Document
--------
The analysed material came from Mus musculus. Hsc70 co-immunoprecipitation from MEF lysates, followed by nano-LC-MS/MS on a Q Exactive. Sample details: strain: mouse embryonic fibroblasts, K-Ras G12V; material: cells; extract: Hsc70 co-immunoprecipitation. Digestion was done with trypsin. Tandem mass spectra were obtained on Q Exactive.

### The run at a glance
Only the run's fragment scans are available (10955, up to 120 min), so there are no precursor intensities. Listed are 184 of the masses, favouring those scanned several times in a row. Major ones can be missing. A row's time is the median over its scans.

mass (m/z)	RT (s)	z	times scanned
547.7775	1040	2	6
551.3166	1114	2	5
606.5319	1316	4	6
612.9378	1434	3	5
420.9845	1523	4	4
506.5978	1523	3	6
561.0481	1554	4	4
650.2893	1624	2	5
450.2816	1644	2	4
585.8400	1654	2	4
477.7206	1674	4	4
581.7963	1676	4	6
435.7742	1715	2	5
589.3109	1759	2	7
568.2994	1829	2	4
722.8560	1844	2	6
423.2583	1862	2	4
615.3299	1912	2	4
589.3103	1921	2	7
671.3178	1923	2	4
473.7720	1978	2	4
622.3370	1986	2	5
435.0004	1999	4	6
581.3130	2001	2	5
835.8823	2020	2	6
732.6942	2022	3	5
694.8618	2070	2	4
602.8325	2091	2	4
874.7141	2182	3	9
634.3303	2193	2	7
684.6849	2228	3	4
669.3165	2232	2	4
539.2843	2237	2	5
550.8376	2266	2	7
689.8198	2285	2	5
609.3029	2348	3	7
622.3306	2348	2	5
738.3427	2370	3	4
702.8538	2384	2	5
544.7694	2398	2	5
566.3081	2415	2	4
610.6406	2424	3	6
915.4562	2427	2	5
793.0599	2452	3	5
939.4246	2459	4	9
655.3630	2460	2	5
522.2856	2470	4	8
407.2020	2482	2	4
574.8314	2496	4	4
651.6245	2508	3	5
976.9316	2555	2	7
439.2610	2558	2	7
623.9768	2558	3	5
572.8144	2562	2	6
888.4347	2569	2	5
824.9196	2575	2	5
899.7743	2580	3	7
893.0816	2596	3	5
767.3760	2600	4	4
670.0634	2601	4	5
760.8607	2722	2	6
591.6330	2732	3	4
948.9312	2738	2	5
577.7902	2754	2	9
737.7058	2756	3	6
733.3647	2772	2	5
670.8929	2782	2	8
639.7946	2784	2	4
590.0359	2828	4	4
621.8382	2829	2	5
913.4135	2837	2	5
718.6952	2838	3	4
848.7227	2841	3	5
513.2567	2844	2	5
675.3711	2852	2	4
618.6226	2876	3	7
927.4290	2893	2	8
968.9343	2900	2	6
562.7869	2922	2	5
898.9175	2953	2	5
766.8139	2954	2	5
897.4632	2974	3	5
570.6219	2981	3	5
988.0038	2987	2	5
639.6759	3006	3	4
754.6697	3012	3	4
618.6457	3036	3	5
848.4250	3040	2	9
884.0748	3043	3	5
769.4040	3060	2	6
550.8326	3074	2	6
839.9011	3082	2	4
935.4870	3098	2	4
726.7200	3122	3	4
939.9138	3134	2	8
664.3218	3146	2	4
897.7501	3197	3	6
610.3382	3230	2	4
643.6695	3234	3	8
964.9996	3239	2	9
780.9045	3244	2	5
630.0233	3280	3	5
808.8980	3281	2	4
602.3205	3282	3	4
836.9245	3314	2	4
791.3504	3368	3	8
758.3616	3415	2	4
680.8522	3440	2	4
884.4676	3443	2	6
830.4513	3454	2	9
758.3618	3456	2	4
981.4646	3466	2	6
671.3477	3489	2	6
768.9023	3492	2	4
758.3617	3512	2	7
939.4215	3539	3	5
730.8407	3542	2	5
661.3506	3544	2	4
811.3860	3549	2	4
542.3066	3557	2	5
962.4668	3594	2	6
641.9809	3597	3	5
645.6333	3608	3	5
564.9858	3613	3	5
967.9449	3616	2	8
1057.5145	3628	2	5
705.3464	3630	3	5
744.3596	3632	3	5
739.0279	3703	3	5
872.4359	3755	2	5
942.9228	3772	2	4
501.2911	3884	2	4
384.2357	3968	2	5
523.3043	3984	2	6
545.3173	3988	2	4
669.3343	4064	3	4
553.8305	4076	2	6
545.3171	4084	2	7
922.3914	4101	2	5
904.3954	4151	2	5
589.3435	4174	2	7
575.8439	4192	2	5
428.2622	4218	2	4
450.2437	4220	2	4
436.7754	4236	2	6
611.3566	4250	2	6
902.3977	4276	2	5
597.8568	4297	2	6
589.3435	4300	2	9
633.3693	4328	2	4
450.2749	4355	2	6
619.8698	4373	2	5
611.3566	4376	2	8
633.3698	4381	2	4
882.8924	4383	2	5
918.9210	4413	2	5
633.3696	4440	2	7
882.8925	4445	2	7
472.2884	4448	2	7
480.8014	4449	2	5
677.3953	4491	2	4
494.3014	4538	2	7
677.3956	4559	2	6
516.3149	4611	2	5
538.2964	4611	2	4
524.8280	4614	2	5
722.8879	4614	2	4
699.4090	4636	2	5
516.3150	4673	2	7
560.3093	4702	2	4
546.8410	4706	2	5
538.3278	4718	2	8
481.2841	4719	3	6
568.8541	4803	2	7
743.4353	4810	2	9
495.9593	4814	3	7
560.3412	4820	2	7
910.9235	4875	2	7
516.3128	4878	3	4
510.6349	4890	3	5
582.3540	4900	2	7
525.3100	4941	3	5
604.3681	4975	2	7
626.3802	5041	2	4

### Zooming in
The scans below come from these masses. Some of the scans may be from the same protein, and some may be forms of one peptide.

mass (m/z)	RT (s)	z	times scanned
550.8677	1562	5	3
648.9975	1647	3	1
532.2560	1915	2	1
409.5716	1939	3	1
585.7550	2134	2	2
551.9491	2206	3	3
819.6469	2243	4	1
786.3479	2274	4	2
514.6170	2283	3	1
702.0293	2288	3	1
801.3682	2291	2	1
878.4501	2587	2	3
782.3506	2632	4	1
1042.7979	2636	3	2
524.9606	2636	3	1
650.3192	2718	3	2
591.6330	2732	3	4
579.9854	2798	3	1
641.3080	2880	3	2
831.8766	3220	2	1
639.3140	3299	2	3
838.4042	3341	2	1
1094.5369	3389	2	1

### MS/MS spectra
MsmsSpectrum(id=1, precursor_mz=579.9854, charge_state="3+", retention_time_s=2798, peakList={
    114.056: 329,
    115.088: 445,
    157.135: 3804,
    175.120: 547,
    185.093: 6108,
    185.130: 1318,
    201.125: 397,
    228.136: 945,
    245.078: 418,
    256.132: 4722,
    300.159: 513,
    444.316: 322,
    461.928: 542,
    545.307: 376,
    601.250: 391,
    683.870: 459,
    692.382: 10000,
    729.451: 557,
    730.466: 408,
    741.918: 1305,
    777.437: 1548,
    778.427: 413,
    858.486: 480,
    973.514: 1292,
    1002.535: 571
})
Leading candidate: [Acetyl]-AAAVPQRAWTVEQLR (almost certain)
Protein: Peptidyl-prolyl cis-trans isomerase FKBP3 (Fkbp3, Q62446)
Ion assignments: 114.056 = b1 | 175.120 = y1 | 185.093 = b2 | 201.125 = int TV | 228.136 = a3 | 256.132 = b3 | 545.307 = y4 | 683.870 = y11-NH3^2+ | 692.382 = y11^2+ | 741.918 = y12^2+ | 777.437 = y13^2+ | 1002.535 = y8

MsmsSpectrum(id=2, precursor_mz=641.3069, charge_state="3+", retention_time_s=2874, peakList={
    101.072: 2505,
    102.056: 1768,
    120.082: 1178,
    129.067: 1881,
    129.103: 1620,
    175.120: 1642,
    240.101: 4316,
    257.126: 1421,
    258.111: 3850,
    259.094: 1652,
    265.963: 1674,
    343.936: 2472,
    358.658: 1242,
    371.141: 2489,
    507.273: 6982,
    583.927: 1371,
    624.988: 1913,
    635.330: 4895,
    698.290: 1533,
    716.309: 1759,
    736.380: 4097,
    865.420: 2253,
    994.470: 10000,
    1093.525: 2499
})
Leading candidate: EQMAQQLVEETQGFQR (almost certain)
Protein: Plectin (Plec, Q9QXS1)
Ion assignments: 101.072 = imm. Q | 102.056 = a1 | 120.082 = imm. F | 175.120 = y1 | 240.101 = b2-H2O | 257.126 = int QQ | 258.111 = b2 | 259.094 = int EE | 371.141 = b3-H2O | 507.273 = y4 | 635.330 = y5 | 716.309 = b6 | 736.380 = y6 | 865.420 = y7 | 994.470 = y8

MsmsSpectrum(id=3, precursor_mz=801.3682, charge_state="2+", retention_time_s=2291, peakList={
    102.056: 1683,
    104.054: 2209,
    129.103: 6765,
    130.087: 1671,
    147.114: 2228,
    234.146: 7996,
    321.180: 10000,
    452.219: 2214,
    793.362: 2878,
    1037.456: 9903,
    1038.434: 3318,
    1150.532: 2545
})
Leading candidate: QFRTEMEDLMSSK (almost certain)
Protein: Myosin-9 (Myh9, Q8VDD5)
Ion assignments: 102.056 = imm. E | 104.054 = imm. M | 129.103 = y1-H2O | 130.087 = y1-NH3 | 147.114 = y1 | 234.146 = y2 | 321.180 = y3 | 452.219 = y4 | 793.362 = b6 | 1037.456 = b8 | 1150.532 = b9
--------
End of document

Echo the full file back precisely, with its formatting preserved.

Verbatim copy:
The analysed material came from Mus musculus. Hsc70 co-immunoprecipitation from MEF lysates, followed by nano-LC-MS/MS on a Q Exactive. Sample details: strain: mouse embryonic fibroblasts, K-Ras G12V; material: cells; extract: Hsc70 co-immunoprecipitation. Digestion was done with trypsin. Tandem mass spectra were obtained on Q Exactive.

### The run at a glance
Only the run's fragment scans are available (10955, up to 120 min), so there are no precursor intensities. Listed are 184 of the masses, favouring those scanned several times in a row. Major ones can be missing. A row's time is the median over its scans.

mass (m/z)	RT (s)	z	times scanned
547.7775	1040	2	6
551.3166	1114	2	5
606.5319	1316	4	6
612.9378	1434	3	5
420.9845	1523	4	4
506.5978	1523	3	6
561.0481	1554	4	4
650.2893	1624	2	5
450.2816	1644	2	4
585.8400	1654	2	4
477.7206	1674	4	4
581.7963	1676	4	6
435.7742	1715	2	5
589.3109	1759	2	7
568.2994	1829	2	4
722.8560	1844	2	6
423.2583	1862	2	4
615.3299	1912	2	4
589.3103	1921	2	7
671.3178	1923	2	4
473.7720	1978	2	4
622.3370	1986	2	5
435.0004	1999	4	6
581.3130	2001	2	5
835.8823	2020	2	6
732.6942	2022	3	5
694.8618	2070	2	4
602.8325	2091	2	4
874.7141	2182	3	9
634.3303	2193	2	7
684.6849	2228	3	4
669.3165	2232	2	4
539.2843	2237	2	5
550.8376	2266	2	7
689.8198	2285	2	5
609.3029	2348	3	7
622.3306	2348	2	5
738.3427	2370	3	4
702.8538	2384	2	5
544.7694	2398	2	5
566.3081	2415	2	4
610.6406	2424	3	6
915.4562	2427	2	5
793.0599	2452	3	5
939.4246	2459	4	9
655.3630	2460	2	5
522.2856	2470	4	8
407.2020	2482	2	4
574.8314	2496	4	4
651.6245	2508	3	5
976.9316	2555	2	7
439.2610	2558	2	7
623.9768	2558	3	5
572.8144	2562	2	6
888.4347	2569	2	5
824.9196	2575	2	5
899.7743	2580	3	7
893.0816	2596	3	5
767.3760	2600	4	4
670.0634	2601	4	5
760.8607	2722	2	6
591.6330	2732	3	4
948.9312	2738	2	5
577.7902	2754	2	9
737.7058	2756	3	6
733.3647	2772	2	5
670.8929	2782	2	8
639.7946	2784	2	4
590.0359	2828	4	4
621.8382	2829	2	5
913.4135	2837	2	5
718.6952	2838	3	4
848.7227	2841	3	5
513.2567	2844	2	5
675.3711	2852	2	4
618.6226	2876	3	7
927.4290	2893	2	8
968.9343	2900	2	6
562.7869	2922	2	5
898.9175	2953	2	5
766.8139	2954	2	5
897.4632	2974	3	5
570.6219	2981	3	5
988.0038	2987	2	5
639.6759	3006	3	4
754.6697	3012	3	4
618.6457	3036	3	5
848.4250	3040	2	9
884.0748	3043	3	5
769.4040	3060	2	6
550.8326	3074	2	6
839.9011	3082	2	4
935.4870	3098	2	4
726.7200	3122	3	4
939.9138	3134	2	8
664.3218	3146	2	4
897.7501	3197	3	6
610.3382	3230	2	4
643.6695	3234	3	8
964.9996	3239	2	9
780.9045	3244	2	5
630.0233	3280	3	5
808.8980	3281	2	4
602.3205	3282	3	4
836.9245	3314	2	4
791.3504	3368	3	8
758.3616	3415	2	4
680.8522	3440	2	4
884.4676	3443	2	6
830.4513	3454	2	9
758.3618	3456	2	4
981.4646	3466	2	6
671.3477	3489	2	6
768.9023	3492	2	4
758.3617	3512	2	7
939.4215	3539	3	5
730.8407	3542	2	5
661.3506	3544	2	4
811.3860	3549	2	4
542.3066	3557	2	5
962.4668	3594	2	6
641.9809	3597	3	5
645.6333	3608	3	5
564.9858	3613	3	5
967.9449	3616	2	8
1057.5145	3628	2	5
705.3464	3630	3	5
744.3596	3632	3	5
739.0279	3703	3	5
872.4359	3755	2	5
942.9228	3772	2	4
501.2911	3884	2	4
384.2357	3968	2	5
523.3043	3984	2	6
545.3173	3988	2	4
669.3343	4064	3	4
553.8305	4076	2	6
545.3171	4084	2	7
922.3914	4101	2	5
904.3954	4151	2	5
589.3435	4174	2	7
575.8439	4192	2	5
428.2622	4218	2	4
450.2437	4220	2	4
436.7754	4236	2	6
611.3566	4250	2	6
902.3977	4276	2	5
597.8568	4297	2	6
589.3435	4300	2	9
633.3693	4328	2	4
450.2749	4355	2	6
619.8698	4373	2	5
611.3566	4376	2	8
633.3698	4381	2	4
882.8924	4383	2	5
918.9210	4413	2	5
633.3696	4440	2	7
882.8925	4445	2	7
472.2884	4448	2	7
480.8014	4449	2	5
677.3953	4491	2	4
494.3014	4538	2	7
677.3956	4559	2	6
516.3149	4611	2	5
538.2964	4611	2	4
524.8280	4614	2	5
722.8879	4614	2	4
699.4090	4636	2	5
516.3150	4673	2	7
560.3093	4702	2	4
546.8410	4706	2	5
538.3278	4718	2	8
481.2841	4719	3	6
568.8541	4803	2	7
743.4353	4810	2	9
495.9593	4814	3	7
560.3412	4820	2	7
910.9235	4875	2	7
516.3128	4878	3	4
510.6349	4890	3	5
582.3540	4900	2	7
525.3100	4941	3	5
604.3681	4975	2	7
626.3802	5041	2	4

### Zooming in
The scans below come from these masses. Some of the scans may be from the same protein, and some may be forms of one peptide.

mass (m/z)	RT (s)	z	times scanned
550.8677	1562	5	3
648.9975	1647	3	1
532.2560	1915	2	1
409.5716	1939	3	1
585.7550	2134	2	2
551.9491	2206	3	3
819.6469	2243	4	1
786.3479	2274	4	2
514.6170	2283	3	1
702.0293	2288	3	1
801.3682	2291	2	1
878.4501	2587	2	3
782.3506	2632	4	1
1042.7979	2636	3	2
524.9606	2636	3	1
650.3192	2718	3	2
591.6330	2732	3	4
579.9854	2798	3	1
641.3080	2880	3	2
831.8766	3220	2	1
639.3140	3299	2	3
838.4042	3341	2	1
1094.5369	3389	2	1

### MS/MS spectra
MsmsSpectrum(id=1, precursor_mz=579.9854, charge_state="3+", retention_time_s=2798, peakList={
    114.056: 329,
    115.088: 445,
    157.135: 3804,
    175.120: 547,
    185.093: 6108,
    185.130: 1318,
    201.125: 397,
    228.136: 945,
    245.078: 418,
    256.132: 4722,
    300.159: 513,
    444.316: 322,
    461.928: 542,
    545.307: 376,
    601.250: 391,
    683.870: 459,
    692.382: 10000,
    729.451: 557,
    730.466: 408,
    741.918: 1305,
    777.437: 1548,
    778.427: 413,
    858.486: 480,
    973.514: 1292,
    1002.535: 571
})
Leading candidate: [Acetyl]-AAAVPQRAWTVEQLR (almost certain)
Protein: Peptidyl-prolyl cis-trans isomerase FKBP3 (Fkbp3, Q62446)
Ion assignments: 114.056 = b1 | 175.120 = y1 | 185.093 = b2 | 201.125 = int TV | 228.136 = a3 | 256.132 = b3 | 545.307 = y4 | 683.870 = y11-NH3^2+ | 692.382 = y11^2+ | 741.918 = y12^2+ | 777.437 = y13^2+ | 1002.535 = y8

MsmsSpectrum(id=2, precursor_mz=641.3069, charge_state="3+", retention_time_s=2874, peakList={
    101.072: 2505,
    102.056: 1768,
    120.082: 1178,
    129.067: 1881,
    129.103: 1620,
    175.120: 1642,
    240.101: 4316,
    257.126: 1421,
    258.111: 3850,
    259.094: 1652,
    265.963: 1674,
    343.936: 2472,
    358.658: 1242,
    371.141: 2489,
    507.273: 6982,
    583.927: 1371,
    624.988: 1913,
    635.330: 4895,
    698.290: 1533,
    716.309: 1759,
    736.380: 4097,
    865.420: 2253,
    994.470: 10000,
    1093.525: 2499
})
Leading candidate: EQMAQQLVEETQGFQR (almost certain)
Protein: Plectin (Plec, Q9QXS1)
Ion assignments: 101.072 = imm. Q | 102.056 = a1 | 120.082 = imm. F | 175.120 = y1 | 240.101 = b2-H2O | 257.126 = int QQ | 258.111 = b2 | 259.094 = int EE | 371.141 = b3-H2O | 507.273 = y4 | 635.330 = y5 | 716.309 = b6 | 736.380 = y6 | 865.420 = y7 | 994.470 = y8

MsmsSpectrum(id=3, precursor_mz=801.3682, charge_state="2+", retention_time_s=2291, peakList={
    102.056: 1683,
    104.054: 2209,
    129.103: 6765,
    130.087: 1671,
    147.114: 2228,
    234.146: 7996,
    321.180: 10000,
    452.219: 2214,
    793.362: 2878,
    1037.456: 9903,
    1038.434: 3318,
    1150.532: 2545
})
Leading candidate: QFRTEMEDLMSSK (almost certain)
Protein: Myosin-9 (Myh9, Q8VDD5)
Ion assignments: 102.056 = imm. E | 104.054 = imm. M | 129.103 = y1-H2O | 130.087 = y1-NH3 | 147.114 = y1 | 234.146 = y2 | 321.180 = y3 | 452.219 = y4 | 793.362 = b6 | 1037.456 = b8 | 1150.532 = b9